21 Jun

This year, many aspiring engineering students are worried they may find it difficult to get a seat in the coveted Indian Institutes of Technology (IITs). The merit lists — recently released by the IITs after the joint entrance examination (JEE) results — reveal that the entry bar across categories, both for open and reserved ones, has risen.

Around 472,000 candidates appeared for JEE 2010 on April 11 — up from last year’s count of 385,000. However, this year the qualifying score in the open category rose from 178 in 2009 to 190. Even for the other backward categories (OBCs), the merit list cut-off stands at 171. Last year, it was 161.

Students, who took the JEE this year, and the teachers who helped them prepare for it, have mixed opinions. One section thinks the increase in the cut-off is a case of “improved standards”.

Yet others believe that when the IITs tried to rectify the errors that had crept in, their answer sheet evaluation method has given rise to the anomaly.

The result: For the first time in four years, the IIT-JEE average marks have shown double digit scores in all three subjects — physics, chemistry and mathematics. The aggregate average almost doubled — from 29 in 2009 to 55 in 2010 out of a total 489 — while the cut-off for successful candidates showed an improvement from 178 last year to 190 this year. The JEE will announce the final admission details on its website on June 28 when students will get to know which technology institute they could be admitted into.

Meanwhile, many students and coaching institutes blame the “rectifying of errors” for their “low scores” and what they say is a “disappointing” merit list.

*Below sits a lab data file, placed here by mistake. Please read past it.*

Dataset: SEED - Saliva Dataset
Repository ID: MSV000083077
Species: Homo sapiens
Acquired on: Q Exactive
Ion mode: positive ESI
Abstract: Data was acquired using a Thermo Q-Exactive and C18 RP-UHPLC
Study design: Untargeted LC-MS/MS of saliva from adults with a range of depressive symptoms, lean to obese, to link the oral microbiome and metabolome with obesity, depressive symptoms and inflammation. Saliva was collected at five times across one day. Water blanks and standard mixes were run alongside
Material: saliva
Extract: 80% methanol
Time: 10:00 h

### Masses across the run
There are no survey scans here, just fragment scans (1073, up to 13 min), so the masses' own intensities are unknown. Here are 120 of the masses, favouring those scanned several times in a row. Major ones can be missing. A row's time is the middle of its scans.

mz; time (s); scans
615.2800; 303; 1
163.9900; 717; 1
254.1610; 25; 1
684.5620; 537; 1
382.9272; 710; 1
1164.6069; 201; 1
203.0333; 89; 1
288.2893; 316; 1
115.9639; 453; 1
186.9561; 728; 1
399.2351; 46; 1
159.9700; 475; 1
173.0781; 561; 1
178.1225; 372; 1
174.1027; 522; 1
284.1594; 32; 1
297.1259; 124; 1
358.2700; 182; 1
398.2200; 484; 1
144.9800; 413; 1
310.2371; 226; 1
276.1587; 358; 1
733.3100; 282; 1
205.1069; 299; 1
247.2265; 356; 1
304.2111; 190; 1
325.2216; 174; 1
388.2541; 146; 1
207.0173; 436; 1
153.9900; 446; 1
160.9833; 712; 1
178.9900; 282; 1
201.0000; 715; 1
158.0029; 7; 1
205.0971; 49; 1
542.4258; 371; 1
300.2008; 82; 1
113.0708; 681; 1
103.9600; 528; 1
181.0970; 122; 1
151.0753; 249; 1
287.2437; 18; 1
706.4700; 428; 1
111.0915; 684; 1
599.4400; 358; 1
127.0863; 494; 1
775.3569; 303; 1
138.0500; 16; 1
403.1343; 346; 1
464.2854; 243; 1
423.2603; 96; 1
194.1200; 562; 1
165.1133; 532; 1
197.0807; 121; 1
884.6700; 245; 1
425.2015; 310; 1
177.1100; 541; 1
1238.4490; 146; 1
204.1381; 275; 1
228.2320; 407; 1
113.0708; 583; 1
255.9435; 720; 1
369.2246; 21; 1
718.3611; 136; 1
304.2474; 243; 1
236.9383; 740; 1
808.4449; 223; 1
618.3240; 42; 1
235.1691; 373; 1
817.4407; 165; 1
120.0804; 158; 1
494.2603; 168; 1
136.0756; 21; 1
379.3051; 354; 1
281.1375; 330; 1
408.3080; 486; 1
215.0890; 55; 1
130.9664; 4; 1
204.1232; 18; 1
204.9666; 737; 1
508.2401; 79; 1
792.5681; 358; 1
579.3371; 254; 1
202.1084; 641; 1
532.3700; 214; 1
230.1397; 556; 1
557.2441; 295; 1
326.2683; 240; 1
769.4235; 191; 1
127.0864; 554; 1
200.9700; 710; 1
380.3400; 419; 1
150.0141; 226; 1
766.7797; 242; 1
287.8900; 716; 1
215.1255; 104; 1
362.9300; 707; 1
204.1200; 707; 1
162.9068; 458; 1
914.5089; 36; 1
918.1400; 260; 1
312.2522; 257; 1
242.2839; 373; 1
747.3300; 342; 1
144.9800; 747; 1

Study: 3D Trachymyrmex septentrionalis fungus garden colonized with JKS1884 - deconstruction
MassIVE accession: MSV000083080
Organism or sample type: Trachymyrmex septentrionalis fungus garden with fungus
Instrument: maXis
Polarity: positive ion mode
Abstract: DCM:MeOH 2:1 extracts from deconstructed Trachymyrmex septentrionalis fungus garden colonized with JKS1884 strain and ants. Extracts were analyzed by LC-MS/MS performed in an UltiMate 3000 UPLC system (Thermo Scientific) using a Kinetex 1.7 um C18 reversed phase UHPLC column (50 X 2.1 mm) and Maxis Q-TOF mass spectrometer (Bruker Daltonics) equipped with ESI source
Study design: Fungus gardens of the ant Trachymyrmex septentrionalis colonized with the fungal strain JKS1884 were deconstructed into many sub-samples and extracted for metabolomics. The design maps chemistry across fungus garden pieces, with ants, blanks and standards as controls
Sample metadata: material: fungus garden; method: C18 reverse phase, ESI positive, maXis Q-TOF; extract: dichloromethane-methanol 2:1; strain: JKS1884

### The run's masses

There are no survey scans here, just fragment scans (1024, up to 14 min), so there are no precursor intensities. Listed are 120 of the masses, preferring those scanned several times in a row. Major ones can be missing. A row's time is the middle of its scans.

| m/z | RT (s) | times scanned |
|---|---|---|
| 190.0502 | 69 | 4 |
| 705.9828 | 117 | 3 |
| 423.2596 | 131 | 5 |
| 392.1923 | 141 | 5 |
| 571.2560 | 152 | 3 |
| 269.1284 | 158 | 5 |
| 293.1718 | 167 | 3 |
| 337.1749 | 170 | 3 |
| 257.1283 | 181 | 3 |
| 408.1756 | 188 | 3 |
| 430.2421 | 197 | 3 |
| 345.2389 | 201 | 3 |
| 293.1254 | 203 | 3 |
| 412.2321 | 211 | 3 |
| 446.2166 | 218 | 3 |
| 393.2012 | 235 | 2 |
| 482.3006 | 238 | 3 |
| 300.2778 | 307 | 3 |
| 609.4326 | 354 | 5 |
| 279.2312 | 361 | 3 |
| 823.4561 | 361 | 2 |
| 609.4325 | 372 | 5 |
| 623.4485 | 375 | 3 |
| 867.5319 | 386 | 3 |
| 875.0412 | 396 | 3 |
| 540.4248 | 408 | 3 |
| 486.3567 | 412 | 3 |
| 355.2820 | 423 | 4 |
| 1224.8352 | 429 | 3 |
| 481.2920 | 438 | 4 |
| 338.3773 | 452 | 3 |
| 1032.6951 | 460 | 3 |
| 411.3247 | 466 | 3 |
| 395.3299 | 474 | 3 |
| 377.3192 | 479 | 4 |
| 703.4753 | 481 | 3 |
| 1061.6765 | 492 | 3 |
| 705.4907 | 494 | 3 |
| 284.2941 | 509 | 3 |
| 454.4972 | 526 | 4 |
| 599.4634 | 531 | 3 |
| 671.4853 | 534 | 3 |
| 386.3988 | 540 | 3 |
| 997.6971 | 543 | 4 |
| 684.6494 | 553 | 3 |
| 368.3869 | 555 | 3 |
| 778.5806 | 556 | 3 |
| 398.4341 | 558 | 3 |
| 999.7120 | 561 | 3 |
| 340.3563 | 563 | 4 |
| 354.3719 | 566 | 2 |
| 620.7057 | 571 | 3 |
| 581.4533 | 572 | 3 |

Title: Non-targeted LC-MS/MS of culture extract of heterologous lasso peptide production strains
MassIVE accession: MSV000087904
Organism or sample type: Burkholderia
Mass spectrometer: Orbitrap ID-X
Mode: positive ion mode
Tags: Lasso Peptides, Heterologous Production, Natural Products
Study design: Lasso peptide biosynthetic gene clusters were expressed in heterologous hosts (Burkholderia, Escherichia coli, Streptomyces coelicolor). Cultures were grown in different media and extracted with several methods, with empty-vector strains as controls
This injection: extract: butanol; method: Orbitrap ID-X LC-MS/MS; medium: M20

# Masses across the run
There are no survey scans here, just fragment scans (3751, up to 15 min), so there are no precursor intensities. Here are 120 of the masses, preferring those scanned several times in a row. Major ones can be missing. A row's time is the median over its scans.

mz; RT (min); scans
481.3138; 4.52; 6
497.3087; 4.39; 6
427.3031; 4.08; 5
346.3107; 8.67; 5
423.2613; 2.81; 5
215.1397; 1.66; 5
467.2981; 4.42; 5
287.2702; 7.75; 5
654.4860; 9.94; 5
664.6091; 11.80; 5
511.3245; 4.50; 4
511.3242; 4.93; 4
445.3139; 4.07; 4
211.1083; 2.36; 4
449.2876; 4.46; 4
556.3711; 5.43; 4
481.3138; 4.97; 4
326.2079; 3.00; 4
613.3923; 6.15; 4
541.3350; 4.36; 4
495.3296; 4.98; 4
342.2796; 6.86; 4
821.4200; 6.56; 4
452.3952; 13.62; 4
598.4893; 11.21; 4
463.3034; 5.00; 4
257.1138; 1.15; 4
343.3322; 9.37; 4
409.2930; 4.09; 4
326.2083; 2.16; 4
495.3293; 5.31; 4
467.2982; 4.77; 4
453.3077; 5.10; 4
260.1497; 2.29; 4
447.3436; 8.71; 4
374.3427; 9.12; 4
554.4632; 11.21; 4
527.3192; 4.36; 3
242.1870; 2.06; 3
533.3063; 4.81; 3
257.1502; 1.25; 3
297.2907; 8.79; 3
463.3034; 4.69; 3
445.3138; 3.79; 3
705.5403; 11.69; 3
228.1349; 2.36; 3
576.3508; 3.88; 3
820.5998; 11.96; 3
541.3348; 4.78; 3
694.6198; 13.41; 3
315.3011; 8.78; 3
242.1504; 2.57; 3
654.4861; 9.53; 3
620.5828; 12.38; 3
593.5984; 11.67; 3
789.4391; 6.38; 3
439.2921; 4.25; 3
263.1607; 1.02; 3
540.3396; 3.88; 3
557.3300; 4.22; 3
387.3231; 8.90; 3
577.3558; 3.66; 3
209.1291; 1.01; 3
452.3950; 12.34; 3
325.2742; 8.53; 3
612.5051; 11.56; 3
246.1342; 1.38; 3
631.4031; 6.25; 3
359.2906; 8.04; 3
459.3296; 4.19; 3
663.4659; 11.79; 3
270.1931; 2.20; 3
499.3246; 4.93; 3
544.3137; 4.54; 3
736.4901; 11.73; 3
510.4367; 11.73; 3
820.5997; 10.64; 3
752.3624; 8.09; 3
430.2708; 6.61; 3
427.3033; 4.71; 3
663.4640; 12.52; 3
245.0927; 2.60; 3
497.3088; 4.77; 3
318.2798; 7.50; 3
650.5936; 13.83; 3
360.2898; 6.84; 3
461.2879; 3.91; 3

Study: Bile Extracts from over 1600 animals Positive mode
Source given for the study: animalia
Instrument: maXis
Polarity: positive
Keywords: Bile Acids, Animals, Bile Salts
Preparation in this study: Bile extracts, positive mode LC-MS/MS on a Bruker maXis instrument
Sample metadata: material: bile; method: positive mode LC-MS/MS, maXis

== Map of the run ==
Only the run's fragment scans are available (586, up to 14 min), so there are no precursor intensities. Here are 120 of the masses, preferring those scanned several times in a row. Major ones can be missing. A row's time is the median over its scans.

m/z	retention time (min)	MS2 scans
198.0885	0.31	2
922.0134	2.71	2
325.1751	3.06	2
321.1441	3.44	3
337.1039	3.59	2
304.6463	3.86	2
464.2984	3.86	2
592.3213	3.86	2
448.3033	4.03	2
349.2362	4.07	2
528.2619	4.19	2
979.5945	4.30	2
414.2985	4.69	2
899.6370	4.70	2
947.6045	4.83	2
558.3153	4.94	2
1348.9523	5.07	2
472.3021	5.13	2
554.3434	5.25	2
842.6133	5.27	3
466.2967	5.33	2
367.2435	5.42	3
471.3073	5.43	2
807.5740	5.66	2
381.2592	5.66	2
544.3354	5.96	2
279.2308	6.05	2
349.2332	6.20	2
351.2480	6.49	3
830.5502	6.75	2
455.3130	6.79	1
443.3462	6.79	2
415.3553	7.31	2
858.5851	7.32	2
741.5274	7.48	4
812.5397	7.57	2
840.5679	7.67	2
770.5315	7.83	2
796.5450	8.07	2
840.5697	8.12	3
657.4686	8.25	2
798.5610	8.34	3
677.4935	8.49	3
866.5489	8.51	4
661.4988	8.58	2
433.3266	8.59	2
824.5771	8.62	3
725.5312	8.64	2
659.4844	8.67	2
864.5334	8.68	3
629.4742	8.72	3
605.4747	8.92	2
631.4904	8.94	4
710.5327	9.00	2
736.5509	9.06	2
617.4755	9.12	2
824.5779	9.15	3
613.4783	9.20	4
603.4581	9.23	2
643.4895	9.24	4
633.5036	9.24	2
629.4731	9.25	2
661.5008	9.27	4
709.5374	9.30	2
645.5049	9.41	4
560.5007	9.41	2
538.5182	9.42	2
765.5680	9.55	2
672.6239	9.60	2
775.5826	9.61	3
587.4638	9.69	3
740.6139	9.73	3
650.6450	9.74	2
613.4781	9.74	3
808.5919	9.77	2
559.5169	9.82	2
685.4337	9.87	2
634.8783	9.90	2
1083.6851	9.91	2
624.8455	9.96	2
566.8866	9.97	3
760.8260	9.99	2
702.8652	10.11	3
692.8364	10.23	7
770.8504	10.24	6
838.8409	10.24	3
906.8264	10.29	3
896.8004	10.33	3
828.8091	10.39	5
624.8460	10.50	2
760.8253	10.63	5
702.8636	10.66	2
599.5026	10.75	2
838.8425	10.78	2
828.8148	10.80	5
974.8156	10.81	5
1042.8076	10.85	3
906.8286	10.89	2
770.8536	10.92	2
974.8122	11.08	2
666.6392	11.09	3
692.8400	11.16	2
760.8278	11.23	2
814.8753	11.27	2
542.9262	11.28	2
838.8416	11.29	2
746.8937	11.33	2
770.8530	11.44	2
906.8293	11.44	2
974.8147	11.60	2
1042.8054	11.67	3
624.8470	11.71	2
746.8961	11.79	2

Rounak, a student who took the JEE this year from Bombay, says: “The merit list did not make sense and was very disappointing. Many of my friends, too, did not even get a rank.” Akash Mukhopadhyay, another JEE taker from Bombay, concurs: “The goof-ups in the question paper and the adjustments thereafter, may have led to some additional marks for students who did not deserve it.”

The IITs, however, disagree with this line of thinking. B K Mathur, dean — planning and coordination at IIT Kharagpur, counters: “The cut-off marks depend on the scores and the overall performance of the students. We are trying to put together a JEE question structure that is on the basis of high-school level curriculum, covered across all boards. The reason is, we want to do away with the dependence on coaching institutes and put in place a structure so that even students who just follow school curriculum and do not go to coaching classes can qualify for IITs.”

A spokesperson for JEE in IIT Madras, which conducted the JEE this year, agrees with Mathur. “This year the overall students’ performance is better and as a result the cut-off set is higher. There are also more IITs this year and more seats to be filled up. So there is nothing to worry about,” he says.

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